Fernbank Science Center is hosting a dedication ceremony on Saturday for the U.S. Post Office’s new eclipse stamp.
The Total Eclipse of the Sun forever stamp, designed by Antonio Alcalá of Alexandria, Va., transforms from a picture of the sun in eclipse into an image of the moon with the heat of a finger or thumb.
Once it cools, it returns to a picture of the eclipse — with the moon appearing as a black disk obscuring the sun, whose wispy corona appears like ethereal white flower petals.
The first-day-of-issue dedication ceremony took place June 20 at the University of Wyoming in Laramie. The 70-mile-wide shadow path of the eclipse, known as the “path of totality,” will traverse the country diagonally, appearing first in Oregon (mid-morning local time) and exiting some 2,500 miles east and 90 minutes later off the coast of South Carolina (mid-afternoon local time).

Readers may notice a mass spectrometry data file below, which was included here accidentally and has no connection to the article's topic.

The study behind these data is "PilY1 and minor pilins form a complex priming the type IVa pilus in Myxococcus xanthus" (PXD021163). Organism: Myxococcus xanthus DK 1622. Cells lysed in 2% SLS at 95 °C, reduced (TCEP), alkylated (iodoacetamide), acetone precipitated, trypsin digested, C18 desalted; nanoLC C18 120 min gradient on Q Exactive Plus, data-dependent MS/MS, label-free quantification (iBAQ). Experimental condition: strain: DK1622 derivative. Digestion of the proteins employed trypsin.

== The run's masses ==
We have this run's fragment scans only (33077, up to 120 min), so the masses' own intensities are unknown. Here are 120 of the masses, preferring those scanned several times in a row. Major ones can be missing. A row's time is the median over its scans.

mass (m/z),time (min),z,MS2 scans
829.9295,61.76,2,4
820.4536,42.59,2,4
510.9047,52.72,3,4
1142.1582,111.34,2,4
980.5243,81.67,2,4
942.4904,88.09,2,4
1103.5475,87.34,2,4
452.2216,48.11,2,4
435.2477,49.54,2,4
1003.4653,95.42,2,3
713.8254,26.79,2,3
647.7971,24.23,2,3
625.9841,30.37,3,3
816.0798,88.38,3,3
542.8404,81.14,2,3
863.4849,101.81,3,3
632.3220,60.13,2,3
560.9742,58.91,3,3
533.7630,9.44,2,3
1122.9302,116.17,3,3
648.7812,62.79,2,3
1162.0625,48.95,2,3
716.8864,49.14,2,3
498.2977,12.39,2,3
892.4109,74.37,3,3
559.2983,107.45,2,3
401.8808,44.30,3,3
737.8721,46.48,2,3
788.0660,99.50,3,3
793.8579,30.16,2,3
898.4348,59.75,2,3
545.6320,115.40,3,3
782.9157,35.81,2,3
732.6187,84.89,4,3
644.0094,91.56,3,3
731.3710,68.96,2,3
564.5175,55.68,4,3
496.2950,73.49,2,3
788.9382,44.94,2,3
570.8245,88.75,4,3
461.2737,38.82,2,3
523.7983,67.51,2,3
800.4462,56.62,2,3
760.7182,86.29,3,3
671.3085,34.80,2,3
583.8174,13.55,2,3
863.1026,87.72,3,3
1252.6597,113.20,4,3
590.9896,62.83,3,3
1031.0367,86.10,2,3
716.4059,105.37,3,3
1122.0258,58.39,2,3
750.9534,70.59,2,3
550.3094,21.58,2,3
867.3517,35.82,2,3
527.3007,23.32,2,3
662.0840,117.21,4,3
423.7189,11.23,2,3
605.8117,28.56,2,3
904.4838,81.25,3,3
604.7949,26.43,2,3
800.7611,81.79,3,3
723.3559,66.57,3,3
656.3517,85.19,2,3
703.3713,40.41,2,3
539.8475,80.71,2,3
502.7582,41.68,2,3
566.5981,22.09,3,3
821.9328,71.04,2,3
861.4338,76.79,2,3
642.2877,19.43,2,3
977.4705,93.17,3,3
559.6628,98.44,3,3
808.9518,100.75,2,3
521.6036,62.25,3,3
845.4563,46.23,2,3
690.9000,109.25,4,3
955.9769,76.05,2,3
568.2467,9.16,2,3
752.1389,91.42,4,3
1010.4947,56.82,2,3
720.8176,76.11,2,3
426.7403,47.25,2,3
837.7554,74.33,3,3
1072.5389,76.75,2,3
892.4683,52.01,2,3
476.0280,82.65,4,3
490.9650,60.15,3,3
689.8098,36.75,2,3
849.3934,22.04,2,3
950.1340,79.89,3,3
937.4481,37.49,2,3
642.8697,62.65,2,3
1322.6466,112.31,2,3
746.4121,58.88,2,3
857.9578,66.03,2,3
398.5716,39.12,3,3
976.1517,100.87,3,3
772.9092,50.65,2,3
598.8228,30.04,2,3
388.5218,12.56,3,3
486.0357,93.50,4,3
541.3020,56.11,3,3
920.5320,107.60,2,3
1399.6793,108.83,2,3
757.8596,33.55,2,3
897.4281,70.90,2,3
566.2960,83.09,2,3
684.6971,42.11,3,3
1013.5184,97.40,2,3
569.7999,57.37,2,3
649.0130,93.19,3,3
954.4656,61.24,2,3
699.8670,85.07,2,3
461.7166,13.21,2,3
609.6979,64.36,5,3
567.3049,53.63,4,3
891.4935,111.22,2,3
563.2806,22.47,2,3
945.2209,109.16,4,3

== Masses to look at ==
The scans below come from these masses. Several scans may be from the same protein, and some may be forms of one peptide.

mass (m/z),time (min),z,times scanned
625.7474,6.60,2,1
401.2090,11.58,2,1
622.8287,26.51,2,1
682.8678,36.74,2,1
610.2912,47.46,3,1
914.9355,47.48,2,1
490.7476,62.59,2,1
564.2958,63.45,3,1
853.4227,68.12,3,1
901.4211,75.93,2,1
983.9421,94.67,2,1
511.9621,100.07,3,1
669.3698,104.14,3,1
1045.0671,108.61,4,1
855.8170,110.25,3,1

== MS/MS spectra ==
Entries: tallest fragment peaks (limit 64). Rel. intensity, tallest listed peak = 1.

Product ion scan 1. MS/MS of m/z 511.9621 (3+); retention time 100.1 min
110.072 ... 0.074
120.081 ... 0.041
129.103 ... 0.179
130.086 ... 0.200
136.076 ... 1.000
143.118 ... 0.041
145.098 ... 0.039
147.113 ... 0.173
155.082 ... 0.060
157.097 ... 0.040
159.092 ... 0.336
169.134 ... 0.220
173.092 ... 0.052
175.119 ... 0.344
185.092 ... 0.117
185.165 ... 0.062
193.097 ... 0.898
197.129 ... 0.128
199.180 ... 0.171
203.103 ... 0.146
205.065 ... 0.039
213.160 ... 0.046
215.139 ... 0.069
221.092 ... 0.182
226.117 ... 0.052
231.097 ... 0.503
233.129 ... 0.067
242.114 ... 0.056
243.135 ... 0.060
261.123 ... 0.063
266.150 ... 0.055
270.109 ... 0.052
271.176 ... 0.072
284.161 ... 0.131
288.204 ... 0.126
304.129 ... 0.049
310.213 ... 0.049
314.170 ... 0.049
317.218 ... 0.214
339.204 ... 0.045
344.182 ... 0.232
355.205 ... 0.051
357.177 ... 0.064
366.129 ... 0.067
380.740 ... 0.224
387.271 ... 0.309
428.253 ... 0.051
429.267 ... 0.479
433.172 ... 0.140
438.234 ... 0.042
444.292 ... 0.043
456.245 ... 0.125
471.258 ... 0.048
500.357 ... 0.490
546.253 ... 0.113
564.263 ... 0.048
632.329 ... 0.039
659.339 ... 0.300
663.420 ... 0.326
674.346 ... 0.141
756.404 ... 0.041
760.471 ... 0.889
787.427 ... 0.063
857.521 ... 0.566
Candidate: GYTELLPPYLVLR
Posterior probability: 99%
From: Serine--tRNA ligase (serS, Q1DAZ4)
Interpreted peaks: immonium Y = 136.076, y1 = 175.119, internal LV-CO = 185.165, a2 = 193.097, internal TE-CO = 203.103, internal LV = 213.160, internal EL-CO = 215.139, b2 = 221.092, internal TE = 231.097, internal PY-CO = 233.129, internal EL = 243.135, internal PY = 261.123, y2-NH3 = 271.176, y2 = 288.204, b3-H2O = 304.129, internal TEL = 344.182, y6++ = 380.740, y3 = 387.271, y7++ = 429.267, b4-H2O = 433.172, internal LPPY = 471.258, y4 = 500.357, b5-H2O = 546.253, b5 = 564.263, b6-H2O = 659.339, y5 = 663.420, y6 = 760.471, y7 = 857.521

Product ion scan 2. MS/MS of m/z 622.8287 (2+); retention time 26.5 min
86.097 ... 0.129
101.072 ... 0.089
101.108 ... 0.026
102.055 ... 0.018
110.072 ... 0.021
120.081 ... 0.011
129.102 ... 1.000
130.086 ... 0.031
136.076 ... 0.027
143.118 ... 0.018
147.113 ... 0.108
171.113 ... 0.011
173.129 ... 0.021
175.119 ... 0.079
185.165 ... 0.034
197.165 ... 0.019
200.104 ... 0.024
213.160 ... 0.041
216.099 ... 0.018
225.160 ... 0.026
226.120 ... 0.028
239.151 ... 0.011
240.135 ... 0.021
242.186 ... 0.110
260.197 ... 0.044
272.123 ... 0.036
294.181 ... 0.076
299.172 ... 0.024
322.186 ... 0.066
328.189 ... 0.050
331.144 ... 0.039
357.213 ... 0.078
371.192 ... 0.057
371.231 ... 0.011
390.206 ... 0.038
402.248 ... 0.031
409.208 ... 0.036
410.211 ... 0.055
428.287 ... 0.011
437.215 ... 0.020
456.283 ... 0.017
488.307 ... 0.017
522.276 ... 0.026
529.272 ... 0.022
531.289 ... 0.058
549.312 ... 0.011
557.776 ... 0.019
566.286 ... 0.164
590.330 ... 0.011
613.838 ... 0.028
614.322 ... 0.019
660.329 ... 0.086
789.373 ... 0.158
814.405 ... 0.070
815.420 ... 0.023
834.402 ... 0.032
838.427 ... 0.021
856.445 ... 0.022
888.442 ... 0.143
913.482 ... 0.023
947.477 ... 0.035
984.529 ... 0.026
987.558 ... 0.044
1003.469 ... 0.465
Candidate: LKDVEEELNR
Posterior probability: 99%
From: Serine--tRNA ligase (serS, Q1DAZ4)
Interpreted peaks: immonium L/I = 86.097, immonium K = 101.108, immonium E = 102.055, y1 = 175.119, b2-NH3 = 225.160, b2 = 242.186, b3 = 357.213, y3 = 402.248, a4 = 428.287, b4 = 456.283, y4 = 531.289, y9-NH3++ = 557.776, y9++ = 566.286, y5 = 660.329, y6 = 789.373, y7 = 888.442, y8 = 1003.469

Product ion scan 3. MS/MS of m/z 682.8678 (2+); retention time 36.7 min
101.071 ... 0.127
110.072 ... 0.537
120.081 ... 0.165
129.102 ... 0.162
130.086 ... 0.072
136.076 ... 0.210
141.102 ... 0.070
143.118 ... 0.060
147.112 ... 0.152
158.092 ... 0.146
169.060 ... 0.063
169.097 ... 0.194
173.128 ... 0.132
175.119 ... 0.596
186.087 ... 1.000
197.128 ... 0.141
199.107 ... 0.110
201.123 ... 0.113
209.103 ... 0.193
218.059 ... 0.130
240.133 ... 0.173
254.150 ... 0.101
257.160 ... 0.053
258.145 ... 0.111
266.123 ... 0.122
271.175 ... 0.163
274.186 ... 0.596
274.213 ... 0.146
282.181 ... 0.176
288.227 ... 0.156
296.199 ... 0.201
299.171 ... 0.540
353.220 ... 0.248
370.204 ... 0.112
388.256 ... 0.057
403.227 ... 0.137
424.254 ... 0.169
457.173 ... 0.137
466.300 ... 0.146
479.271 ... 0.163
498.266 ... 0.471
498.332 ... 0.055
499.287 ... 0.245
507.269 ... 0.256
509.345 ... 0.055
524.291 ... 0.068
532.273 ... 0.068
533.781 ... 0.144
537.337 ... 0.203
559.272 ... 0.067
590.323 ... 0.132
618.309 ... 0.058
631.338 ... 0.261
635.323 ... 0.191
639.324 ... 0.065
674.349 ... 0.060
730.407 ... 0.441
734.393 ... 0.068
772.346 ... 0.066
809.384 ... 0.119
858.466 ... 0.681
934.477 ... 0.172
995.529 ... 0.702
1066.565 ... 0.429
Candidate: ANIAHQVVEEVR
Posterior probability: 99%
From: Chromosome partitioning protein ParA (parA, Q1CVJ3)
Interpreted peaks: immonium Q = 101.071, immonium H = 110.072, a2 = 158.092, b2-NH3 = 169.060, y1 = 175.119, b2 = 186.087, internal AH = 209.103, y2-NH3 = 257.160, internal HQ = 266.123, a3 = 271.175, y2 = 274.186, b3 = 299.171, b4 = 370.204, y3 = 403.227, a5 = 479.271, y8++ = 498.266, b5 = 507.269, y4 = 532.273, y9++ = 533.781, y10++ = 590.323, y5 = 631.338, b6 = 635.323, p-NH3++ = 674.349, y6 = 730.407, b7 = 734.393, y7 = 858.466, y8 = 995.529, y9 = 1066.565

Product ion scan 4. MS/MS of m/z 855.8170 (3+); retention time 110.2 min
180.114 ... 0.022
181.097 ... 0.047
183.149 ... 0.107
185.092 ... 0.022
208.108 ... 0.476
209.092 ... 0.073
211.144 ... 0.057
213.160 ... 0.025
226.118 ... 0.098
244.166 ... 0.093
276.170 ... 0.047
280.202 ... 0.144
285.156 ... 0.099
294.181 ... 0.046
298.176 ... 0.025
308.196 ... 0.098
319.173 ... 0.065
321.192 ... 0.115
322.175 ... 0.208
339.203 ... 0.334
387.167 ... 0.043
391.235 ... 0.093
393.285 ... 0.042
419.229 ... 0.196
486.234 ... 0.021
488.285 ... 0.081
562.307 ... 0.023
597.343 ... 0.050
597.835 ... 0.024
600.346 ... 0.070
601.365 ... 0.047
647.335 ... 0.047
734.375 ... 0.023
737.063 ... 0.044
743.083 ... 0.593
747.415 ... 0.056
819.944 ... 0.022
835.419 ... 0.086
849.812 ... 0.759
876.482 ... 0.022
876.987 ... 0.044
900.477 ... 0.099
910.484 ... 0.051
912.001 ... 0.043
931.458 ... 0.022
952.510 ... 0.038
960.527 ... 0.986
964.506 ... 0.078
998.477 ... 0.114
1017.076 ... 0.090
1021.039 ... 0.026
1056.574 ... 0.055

Fernbank’s ceremony kicks off a full day of activities at the Jim Cherry Memorial Planetarium, including remarks from astronomer April Whitt and an 11 am video presentation.